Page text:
23. wolfie Says:

    Please read the book. How has John A. Rogers, Schön’s last manager at Bell labs, escaped the fire ?

  24. wolfie Says:

    I suggest, that you may write a book on the whole story.

  25. Paul Says:

    Part III should be posted in the middle of next week; you all needn’t wear out your F5 buttons.

    Also, I have 11 more days to send a letter to DHHS that challenges any of the redactions made in the FOIA document (here). Anyone have a section he thinks should be added to the list?

  26. luysii Says:

    Well, the corruption may start at a very early level. I caught an undergraduate cheating and turned him in, and nothing was done to keep him from going to med school. This, at an Ivy League chemistry department. If he didn’t pass a summer school orgo course he wasn’t going (he’d likely flunked it in the past). God only knows what damage he’s done as a doc (assuming he made it through). For the sordid details see

    IWasThereMan: Sam was a good guy 50 years ago, and he’s probably a good man now (not sure if he still knows his talmud). Even my shrink friends agree that people don’t change much. It’s certainly been my experience.

  27. Hap Says:

    Wolfie: I didn’t think Rogers was at Bell long enough to take a hit for Schon – he was a postdoc when I was a grad student, and then he left for Lucent with his wife but wasn’t there long before Lucent decided that doing research wasn’t their bag). I though Schon had compiled a pretty long fabrication list before then. I also don’t know if he ran anyone for Schon’s fabrications.

    On the other hand, Sames was there for all of Sezen’s fabrications, and he did run people for the inability to reproduce them. If you enact a price from others for not cooperating with the falsehoods of another, you have some complicity in the them, no?

  28. David E Says:

    Thank you for the excellent account of this unbelievable story.

  29. pTsOH Says:

    You really couldn’t make this up. The postdoc who discovered this should get some sort of public service to chemistry award… Maybe a new Chemmy or whatever you call it here. Of course, they should share it with the three students who whose careers ended in “bahramdipity.” I at least hope Sames bought him or her a new car for saving his career.

  30. Major Major Says:

    @ pTsOH

    It’s interesting to consider who saved Sames’ career. Was it the post-doc who helped to straighten things out? Or was it actually Sezen for generating (concocting?) the data that got Sames tenure in the first place?

  31. eugene Says:

    If you’re a postdoc working for Sames at around the time all these retractions happen, you would be pretty upset. Imagine, you are in a hot group and expecting to get a few jackasses or andjewandtes, or maybe a chemical misscommunication if things don’t work out, and then move on to a tenure track position. Then all of a sudden, these retractions happen and any Sames alum gets this huge black mark on them. Probably the postdoc who got out in time and got a faculty position right before all the stuff blew up is thinking they are very lucky. Not so much, the postdoc who discovered the fraud.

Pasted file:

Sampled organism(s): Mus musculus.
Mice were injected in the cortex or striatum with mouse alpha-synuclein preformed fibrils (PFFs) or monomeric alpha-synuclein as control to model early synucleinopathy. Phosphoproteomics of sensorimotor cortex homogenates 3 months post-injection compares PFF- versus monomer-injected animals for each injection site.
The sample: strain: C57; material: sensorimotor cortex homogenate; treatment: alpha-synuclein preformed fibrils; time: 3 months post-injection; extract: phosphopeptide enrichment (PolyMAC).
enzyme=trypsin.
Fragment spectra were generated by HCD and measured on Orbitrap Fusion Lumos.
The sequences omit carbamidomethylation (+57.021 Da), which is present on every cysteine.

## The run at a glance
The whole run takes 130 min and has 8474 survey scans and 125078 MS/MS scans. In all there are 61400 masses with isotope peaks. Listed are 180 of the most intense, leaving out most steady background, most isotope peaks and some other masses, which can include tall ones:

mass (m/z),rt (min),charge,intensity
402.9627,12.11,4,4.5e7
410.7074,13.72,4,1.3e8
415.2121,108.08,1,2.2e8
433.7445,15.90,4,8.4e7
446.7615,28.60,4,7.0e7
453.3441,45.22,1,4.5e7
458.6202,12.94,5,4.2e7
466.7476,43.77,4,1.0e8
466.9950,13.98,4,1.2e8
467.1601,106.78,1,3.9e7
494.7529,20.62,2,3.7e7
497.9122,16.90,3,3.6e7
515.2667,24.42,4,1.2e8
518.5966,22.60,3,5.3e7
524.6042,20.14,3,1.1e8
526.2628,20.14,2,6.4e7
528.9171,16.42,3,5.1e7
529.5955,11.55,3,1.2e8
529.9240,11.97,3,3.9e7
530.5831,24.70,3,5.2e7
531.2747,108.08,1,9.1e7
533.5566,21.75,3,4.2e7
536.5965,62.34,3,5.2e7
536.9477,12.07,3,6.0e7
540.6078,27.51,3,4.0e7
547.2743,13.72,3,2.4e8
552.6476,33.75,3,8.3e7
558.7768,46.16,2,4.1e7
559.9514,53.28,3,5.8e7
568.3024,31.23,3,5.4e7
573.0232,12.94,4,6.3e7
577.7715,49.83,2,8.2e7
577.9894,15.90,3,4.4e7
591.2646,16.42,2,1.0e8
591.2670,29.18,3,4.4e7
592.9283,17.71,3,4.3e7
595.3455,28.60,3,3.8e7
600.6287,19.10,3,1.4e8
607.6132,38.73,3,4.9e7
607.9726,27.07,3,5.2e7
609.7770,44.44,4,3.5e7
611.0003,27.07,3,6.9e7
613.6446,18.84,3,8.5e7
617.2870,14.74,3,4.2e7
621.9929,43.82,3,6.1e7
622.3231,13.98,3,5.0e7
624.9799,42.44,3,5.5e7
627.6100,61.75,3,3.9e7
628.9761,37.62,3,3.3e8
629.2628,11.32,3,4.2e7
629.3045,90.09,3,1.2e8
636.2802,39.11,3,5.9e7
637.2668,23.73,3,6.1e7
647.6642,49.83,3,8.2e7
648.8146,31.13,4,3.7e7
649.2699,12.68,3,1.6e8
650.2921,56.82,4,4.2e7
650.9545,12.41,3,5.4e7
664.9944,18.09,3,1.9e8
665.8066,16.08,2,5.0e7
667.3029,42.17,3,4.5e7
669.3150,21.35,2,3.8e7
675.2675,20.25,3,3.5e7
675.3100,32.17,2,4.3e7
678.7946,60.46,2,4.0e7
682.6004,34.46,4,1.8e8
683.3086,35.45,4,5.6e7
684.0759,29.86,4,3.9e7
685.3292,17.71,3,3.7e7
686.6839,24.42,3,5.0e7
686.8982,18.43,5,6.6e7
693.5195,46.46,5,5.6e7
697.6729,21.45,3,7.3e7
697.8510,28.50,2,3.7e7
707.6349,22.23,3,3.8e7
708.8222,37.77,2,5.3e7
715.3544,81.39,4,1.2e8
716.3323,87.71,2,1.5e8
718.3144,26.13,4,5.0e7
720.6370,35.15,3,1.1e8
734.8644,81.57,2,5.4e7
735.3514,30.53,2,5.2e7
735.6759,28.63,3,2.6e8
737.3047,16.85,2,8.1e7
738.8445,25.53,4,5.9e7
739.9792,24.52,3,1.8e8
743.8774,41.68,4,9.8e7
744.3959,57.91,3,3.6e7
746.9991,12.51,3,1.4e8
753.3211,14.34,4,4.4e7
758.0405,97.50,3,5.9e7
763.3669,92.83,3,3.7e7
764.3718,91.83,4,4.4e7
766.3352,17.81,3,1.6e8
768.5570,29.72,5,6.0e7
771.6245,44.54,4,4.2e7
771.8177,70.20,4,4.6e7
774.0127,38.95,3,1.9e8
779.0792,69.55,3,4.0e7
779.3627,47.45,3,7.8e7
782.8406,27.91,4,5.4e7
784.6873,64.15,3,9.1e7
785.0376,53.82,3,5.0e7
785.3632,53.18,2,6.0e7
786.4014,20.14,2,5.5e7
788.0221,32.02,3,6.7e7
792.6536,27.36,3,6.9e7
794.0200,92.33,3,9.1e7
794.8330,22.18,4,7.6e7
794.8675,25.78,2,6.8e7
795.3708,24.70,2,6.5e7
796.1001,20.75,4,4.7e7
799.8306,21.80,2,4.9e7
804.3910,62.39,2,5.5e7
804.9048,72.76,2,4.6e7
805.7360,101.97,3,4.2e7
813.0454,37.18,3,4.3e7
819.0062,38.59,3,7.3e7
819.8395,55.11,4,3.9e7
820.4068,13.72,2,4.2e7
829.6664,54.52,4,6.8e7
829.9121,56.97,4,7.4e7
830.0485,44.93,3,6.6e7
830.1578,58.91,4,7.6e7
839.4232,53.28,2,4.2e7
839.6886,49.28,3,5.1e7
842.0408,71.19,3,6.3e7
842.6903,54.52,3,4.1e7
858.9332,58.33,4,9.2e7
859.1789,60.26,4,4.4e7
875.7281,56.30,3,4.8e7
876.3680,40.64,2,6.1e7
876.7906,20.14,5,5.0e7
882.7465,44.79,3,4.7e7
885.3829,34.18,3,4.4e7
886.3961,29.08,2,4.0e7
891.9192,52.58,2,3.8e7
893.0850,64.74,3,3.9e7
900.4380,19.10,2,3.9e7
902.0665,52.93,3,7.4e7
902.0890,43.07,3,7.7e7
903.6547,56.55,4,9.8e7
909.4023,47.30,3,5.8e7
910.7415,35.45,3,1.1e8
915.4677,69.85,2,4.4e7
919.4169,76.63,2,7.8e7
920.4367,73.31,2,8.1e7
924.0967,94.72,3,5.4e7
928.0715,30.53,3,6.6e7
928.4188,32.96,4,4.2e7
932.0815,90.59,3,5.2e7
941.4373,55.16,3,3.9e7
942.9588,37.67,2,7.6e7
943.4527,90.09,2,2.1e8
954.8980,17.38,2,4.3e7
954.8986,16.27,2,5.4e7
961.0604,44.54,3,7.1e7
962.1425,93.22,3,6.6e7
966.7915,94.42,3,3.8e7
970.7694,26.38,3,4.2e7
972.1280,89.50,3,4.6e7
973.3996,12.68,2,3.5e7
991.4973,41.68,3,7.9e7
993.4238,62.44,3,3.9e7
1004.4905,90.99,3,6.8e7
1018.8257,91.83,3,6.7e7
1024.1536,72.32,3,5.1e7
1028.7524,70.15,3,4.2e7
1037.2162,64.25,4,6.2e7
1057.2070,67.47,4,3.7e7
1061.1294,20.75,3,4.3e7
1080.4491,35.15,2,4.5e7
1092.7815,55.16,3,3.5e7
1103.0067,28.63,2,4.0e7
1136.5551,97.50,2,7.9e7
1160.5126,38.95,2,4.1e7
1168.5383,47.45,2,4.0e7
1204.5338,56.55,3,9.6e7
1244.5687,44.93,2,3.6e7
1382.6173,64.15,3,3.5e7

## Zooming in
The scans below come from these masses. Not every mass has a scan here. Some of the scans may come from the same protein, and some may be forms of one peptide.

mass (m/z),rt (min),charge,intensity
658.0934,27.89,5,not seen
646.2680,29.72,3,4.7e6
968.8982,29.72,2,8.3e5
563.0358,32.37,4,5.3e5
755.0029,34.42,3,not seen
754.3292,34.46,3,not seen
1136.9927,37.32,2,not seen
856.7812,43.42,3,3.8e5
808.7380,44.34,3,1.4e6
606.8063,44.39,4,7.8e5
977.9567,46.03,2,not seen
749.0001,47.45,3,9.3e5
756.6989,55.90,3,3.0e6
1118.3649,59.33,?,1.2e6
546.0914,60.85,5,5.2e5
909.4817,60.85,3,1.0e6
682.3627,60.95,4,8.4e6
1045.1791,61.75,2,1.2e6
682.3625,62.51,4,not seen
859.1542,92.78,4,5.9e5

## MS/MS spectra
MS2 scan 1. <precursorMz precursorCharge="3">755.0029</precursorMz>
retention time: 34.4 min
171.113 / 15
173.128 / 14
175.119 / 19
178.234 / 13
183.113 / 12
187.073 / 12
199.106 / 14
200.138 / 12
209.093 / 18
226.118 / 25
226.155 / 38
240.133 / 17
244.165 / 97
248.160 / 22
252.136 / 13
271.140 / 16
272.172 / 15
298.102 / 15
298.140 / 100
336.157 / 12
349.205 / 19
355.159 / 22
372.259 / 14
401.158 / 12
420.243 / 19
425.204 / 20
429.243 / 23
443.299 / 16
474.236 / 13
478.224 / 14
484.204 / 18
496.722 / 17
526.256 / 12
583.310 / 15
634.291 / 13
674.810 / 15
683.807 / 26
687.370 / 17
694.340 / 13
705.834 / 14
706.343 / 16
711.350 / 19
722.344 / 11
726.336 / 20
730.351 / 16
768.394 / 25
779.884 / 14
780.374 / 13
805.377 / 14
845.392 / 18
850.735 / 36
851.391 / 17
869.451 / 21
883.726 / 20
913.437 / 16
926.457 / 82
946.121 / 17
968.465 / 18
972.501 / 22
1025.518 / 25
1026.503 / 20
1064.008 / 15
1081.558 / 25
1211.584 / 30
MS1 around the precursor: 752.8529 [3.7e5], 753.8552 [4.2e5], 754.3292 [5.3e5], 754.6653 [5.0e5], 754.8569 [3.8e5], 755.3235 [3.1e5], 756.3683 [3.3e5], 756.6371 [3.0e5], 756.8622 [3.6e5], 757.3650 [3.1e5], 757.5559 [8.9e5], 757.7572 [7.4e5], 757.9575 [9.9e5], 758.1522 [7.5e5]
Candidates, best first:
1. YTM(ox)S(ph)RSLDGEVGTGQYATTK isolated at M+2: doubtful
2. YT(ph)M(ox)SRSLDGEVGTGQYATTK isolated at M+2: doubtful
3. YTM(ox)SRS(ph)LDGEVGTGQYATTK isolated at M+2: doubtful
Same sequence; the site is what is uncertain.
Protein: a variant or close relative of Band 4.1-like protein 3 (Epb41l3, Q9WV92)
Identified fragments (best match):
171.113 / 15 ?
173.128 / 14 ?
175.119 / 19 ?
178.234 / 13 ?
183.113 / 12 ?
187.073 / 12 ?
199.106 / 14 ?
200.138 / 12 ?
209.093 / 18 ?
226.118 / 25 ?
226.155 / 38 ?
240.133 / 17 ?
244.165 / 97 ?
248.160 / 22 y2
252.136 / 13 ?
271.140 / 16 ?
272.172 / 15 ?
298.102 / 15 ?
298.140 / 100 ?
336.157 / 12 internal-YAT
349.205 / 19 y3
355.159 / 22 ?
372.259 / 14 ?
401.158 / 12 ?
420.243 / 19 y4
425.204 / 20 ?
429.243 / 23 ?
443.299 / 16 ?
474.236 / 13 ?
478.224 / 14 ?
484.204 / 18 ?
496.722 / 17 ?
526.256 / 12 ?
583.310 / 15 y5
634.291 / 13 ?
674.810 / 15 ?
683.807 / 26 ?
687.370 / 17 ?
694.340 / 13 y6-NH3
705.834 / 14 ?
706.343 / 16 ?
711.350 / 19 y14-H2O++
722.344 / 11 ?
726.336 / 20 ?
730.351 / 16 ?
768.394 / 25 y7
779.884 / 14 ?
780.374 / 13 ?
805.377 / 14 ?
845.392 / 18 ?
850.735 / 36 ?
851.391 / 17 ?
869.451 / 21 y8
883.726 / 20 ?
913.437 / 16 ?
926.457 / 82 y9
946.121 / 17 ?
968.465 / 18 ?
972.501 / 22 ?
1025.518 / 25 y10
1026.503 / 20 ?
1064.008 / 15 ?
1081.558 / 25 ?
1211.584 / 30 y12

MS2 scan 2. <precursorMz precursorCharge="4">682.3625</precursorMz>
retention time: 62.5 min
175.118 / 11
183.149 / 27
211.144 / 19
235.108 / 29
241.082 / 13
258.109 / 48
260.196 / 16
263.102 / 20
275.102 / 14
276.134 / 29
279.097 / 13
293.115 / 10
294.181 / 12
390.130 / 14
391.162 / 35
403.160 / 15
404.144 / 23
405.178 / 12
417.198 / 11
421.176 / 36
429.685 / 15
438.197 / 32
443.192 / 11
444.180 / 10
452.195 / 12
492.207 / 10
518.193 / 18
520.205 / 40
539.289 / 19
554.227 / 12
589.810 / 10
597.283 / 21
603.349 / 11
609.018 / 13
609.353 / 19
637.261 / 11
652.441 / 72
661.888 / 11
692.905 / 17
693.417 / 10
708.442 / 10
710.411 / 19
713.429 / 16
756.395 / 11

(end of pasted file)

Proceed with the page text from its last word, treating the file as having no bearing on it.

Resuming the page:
32. Crystallinity Says:

    Bengu is definitely evil… but does her actions really warrant this much attention this many years from the events? A juicy story, sure, and I’m sure it was terrible at the time for all involved, but that was how many years ago now? FIVE? You don’t have anything better to do than to spend time on details of a case that is basically over? Don’t you think that the innocent parties in the group might not want to have their PI repeatedly slammed in the media for years and years after the event?

    It’s a terrible thing to have happened in the chemical community and it has definitely made everyone more aware of this kind of thing happening, but I really don’t see the point of spending so much energy on it. I know some of the people that have been afraid of the consequences of all this media attention, and they say that Sames has since become insanely diligent with inspecting data and more supportive in the event of dismaying results and wish that people would stop caring so much about old news. It also seems from his group website that his graduates and post-docs aren’t having trouble moving on and being successful. From what I understand, he’s become a better PI overall. Isn’t that a good outcome of the situation for the group?

  33. Crystallinity Says:

    Correction – the STUDENTS wish that people would stop caring so much about old news.

  34. soon-to-be-ex-chemist Says:

    You guys do realize that although this “shook” the world of academic chemistry, nobody but a handful of people really give a damn. Outside of chemistry and academia in general, this would be a mild case of bullshiting a few people that really didn’t have a vested interest anway. Much bigger fish to fry and to be shocked to learn details of their actions rather than crafty ol’ Bengu